Highlights of Caserio's pre-draft rap


Highlights of Caserio's pre-draft rap

Patriots Director of Player Personnel Nick Caserio spent about 20 minutes on Thursday talking about the team's philosophies approaching the 2012 draft. While the talk was short on specific prospects, Caserio did a good job of explaining where the Patriots are in the draft process and how some things will unfold during this draft.

A few highlights:

Q. With a week to go, what's left to do?
Caserio: I think really its a matter of just organizing a lot of the information that we have. At this point we have everything I would say for the most part that we need as far as the evaluation. Well meet with our medical personnel, well go through the medical component because that always factors into it. Theres some other testing that we do with the players that theyve done at some of the all-star games. I think its a matter of pooling all the information into as concise a profile as we possibly can on a player which encompasses a number of things.

Once we have that kind of profile, then at this point its a matter of going through the board and I would say generally speaking its fairly well set but theres a vertical stacking and a horizontal stacking so then you start to go through it by position and look at the position individually but then relative to another position and then you start to work horizontally across.

The other thing that will come into play is well probably have a little more contact with some of the other clubs as we get a little bit closer to the draft, well have some of those discussions. Id say big picture the majority of the things have been completed. Now its just a matter of just pooling information, making sure that we feel comfortable about what we have on a player. Like I said, if theres anything outstanding that we dont feel good about, Ive personally gone out the day before the draft or even a few days before the draft to see a player, to work out a player that maybe we havent had as much exposure with during the spring or during the process. Well leave all avenues open, well explore it to the best of our abilities, this way come Thursday and the weekend, were ready to go. Q: Addressing the fact New England doesn't currently have any picks after the fourth round...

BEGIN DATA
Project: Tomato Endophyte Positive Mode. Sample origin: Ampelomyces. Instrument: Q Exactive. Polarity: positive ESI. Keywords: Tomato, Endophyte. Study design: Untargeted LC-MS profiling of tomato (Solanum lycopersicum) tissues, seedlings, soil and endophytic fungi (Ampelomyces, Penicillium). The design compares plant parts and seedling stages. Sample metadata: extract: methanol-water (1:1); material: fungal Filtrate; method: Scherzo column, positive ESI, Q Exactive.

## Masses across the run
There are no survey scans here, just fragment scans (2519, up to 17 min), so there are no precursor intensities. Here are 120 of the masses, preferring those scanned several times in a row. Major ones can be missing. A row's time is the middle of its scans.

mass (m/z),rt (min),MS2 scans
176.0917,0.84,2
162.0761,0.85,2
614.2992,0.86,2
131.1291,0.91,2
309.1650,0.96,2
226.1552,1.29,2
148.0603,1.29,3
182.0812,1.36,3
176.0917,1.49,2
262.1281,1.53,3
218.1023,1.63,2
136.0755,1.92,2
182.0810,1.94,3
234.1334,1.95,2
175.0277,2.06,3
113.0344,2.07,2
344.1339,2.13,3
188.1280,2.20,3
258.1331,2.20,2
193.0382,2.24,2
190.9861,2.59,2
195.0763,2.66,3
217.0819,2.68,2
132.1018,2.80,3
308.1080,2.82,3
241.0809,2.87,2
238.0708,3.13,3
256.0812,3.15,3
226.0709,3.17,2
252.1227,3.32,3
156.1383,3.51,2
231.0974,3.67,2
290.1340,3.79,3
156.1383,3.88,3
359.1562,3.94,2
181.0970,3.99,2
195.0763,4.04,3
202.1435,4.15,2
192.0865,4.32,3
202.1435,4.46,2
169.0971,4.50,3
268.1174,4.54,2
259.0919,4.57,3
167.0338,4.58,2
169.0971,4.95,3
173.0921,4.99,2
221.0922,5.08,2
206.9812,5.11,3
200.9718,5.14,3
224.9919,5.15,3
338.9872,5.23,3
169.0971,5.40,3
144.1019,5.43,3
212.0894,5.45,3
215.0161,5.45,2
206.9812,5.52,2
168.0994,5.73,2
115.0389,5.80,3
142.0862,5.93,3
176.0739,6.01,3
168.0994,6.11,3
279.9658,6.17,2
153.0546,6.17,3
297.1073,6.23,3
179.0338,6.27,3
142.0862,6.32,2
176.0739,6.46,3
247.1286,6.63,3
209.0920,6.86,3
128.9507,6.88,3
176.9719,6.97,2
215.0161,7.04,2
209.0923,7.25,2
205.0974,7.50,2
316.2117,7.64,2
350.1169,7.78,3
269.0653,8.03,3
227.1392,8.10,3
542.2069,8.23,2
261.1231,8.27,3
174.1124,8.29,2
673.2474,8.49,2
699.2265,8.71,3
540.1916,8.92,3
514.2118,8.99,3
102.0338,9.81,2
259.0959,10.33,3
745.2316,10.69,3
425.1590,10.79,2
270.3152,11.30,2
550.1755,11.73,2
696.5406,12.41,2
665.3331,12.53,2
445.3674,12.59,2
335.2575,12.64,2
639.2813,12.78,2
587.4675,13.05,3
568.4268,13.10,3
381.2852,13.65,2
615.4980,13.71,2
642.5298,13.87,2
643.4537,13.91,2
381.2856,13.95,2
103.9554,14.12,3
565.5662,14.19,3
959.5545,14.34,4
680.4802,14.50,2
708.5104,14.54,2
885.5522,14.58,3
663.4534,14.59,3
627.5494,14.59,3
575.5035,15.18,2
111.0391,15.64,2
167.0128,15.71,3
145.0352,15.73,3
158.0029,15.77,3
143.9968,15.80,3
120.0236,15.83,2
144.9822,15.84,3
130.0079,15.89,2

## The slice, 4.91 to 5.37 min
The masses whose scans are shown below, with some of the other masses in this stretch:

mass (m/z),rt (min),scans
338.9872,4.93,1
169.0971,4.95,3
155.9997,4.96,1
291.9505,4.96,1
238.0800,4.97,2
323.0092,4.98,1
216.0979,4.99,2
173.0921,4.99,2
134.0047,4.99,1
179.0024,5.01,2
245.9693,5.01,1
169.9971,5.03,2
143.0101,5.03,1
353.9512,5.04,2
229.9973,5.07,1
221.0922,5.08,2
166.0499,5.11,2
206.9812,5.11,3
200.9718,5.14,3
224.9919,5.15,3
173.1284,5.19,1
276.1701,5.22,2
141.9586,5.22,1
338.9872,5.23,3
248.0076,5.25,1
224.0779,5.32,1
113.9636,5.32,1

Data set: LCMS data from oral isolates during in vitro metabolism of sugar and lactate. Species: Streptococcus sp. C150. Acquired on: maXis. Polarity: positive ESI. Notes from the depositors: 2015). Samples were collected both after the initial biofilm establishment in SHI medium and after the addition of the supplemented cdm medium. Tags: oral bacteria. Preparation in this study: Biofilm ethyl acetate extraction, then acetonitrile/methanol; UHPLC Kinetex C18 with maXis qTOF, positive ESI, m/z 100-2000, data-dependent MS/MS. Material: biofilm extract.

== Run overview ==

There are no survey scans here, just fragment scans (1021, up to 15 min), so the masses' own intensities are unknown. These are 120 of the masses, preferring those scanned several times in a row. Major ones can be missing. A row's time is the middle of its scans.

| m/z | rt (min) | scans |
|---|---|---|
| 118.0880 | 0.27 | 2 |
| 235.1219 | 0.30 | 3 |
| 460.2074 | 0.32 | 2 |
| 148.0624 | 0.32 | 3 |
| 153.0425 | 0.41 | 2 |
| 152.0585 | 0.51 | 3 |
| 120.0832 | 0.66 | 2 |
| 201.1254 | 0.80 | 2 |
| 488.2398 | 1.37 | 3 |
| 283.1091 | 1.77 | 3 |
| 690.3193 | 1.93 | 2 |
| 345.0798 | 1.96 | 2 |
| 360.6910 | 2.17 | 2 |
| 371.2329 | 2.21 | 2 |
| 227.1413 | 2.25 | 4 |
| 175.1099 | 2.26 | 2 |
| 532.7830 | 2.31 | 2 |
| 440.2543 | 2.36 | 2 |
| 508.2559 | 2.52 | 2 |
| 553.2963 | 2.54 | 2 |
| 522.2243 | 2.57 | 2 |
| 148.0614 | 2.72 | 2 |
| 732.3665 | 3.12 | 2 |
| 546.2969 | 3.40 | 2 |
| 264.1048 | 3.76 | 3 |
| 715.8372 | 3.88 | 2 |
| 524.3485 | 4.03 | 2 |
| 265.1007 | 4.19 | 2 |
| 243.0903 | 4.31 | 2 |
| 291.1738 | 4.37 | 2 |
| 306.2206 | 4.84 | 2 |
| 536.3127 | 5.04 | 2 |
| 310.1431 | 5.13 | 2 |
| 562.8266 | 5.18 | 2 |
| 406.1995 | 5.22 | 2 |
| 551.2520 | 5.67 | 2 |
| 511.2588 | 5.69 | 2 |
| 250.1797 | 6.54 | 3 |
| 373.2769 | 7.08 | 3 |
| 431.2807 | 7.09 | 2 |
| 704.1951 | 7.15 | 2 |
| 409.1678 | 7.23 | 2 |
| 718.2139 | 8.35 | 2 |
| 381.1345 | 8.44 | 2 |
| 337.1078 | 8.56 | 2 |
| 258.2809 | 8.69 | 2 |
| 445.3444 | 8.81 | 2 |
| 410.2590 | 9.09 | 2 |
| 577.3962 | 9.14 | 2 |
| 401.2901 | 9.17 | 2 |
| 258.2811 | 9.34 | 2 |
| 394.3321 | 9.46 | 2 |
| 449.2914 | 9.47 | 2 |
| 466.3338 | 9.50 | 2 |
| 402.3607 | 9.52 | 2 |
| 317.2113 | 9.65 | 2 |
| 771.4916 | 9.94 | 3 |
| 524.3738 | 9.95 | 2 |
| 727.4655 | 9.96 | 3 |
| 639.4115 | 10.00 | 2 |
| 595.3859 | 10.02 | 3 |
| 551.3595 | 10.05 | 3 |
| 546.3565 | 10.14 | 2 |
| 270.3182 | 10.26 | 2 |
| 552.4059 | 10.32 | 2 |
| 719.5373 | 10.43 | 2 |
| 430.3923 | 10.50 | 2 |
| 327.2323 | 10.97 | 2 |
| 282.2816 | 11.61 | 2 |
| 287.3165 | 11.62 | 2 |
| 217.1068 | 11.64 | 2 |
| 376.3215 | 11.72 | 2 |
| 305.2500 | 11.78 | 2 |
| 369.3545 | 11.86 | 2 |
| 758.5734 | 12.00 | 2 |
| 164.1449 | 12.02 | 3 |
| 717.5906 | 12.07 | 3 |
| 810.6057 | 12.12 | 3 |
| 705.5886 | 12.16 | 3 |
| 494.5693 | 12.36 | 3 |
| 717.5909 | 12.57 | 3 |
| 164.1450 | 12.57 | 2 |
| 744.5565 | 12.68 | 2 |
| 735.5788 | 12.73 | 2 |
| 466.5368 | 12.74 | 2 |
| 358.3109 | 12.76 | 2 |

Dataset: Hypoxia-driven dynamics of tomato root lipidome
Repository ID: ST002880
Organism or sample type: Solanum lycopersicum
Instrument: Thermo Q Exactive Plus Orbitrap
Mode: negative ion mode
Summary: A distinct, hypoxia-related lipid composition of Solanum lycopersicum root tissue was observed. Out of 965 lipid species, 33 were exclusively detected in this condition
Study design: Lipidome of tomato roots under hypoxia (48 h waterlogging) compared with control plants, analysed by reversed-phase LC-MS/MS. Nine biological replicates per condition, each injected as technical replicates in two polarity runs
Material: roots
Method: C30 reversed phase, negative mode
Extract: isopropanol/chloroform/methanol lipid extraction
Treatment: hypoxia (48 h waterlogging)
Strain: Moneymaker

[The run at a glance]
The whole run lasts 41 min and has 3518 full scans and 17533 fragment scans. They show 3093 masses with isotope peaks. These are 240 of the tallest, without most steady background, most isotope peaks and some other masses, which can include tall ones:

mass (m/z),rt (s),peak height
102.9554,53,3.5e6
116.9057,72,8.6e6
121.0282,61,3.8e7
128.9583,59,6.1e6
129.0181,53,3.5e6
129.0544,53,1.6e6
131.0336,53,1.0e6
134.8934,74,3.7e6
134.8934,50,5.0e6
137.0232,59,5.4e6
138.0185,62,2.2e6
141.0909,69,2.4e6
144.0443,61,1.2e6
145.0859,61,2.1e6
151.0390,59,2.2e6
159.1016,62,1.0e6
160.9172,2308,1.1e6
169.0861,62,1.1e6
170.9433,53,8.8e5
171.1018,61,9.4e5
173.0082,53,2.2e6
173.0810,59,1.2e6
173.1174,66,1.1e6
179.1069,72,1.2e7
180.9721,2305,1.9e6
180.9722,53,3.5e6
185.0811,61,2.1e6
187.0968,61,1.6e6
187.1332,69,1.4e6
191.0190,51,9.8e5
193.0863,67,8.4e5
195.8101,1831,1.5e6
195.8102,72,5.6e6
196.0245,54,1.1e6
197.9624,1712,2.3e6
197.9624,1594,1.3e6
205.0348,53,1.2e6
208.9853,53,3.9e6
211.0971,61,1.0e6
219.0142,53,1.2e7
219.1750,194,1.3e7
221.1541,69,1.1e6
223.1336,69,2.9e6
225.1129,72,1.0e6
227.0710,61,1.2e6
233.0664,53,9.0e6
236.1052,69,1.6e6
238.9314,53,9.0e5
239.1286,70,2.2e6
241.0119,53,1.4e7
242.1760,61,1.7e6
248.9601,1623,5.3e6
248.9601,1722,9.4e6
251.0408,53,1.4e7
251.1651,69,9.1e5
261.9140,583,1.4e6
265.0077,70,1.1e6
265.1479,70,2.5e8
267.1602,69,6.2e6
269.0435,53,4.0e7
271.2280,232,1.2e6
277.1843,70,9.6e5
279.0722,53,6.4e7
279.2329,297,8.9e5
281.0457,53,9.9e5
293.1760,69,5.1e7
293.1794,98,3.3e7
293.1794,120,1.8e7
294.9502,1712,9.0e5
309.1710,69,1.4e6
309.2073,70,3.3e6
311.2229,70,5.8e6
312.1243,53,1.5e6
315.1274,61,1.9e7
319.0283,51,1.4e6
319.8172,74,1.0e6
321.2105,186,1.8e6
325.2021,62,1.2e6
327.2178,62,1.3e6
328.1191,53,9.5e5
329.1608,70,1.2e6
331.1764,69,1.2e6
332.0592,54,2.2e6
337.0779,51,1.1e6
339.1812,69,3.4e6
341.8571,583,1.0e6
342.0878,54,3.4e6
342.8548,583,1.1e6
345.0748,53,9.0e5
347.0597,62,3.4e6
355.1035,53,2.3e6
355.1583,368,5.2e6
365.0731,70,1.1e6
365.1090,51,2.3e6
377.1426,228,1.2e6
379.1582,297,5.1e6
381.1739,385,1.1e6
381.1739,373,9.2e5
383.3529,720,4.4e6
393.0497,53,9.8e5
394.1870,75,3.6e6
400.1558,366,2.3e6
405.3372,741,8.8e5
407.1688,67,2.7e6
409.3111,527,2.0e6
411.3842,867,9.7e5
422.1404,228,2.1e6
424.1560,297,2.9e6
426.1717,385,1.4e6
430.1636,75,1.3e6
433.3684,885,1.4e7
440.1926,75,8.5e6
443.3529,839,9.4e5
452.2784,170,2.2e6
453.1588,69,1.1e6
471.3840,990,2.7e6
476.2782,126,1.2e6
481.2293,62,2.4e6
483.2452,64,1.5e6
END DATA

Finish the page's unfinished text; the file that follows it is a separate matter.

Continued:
NC:Historically, theres been a lot of movement as it relates to our picks. Right now is where we are but the door is always open. I would say that those things kind of evolve as the draft sort of moves along. Well see how it goes. If we end up acquiring some of those picks back, great. If we dont, then well be prepared accordingly. I think we just have to let that play itself out and then see how it goes.But Id say that well still know that group of players, 100 through 250 or whatever it is so that were well versed so if theres an opportunity to make a decision on a player that we can go ahead and pull the trigger if we have the chance to do so.Q: In the end when you trade down and add picks for the next year, is that almost like buying stock in the next draft? You dont know what its going to look like but at least you have some latitude is that a decent analogy?NC: Maybe. It all depends on what you feel makes the most sense at the time. Weve traded back, weve traded up. It comes in many shapes and sizes. You try not to look too far into next year because theres an air of uncertainty. You dont really know what that quantity of players is going to look like. You may have some idea throughout the course of the fall when youre going through it but Id say for the most part youre focused on that year, youre focused on those players and youre just trying to figure out the value of the player, what his role is going to be for your team relative to where youre picking. Q: How would you categorize this draft?NC: Id say the influx of the underclassmen. I think its the most that applied for an evaluation through the league this year. Actually, I think its the most underclassmen that have declared and made themselves available. So the underclassmen are certainly a big part of the draft. Id say like every year, there are different positions, there are certain positions that are deeper than others. I think the quantity of front seven players, Id say is higher than its been in the past. There are some other positions where maybe there arent as many players. It evolves and it rotates every year. Id say every draft is sort of different just in terms of quality and quantity of player. Q: How hard is it to look at a Division II player and get a sense for how hes performing compared to a guy from Division I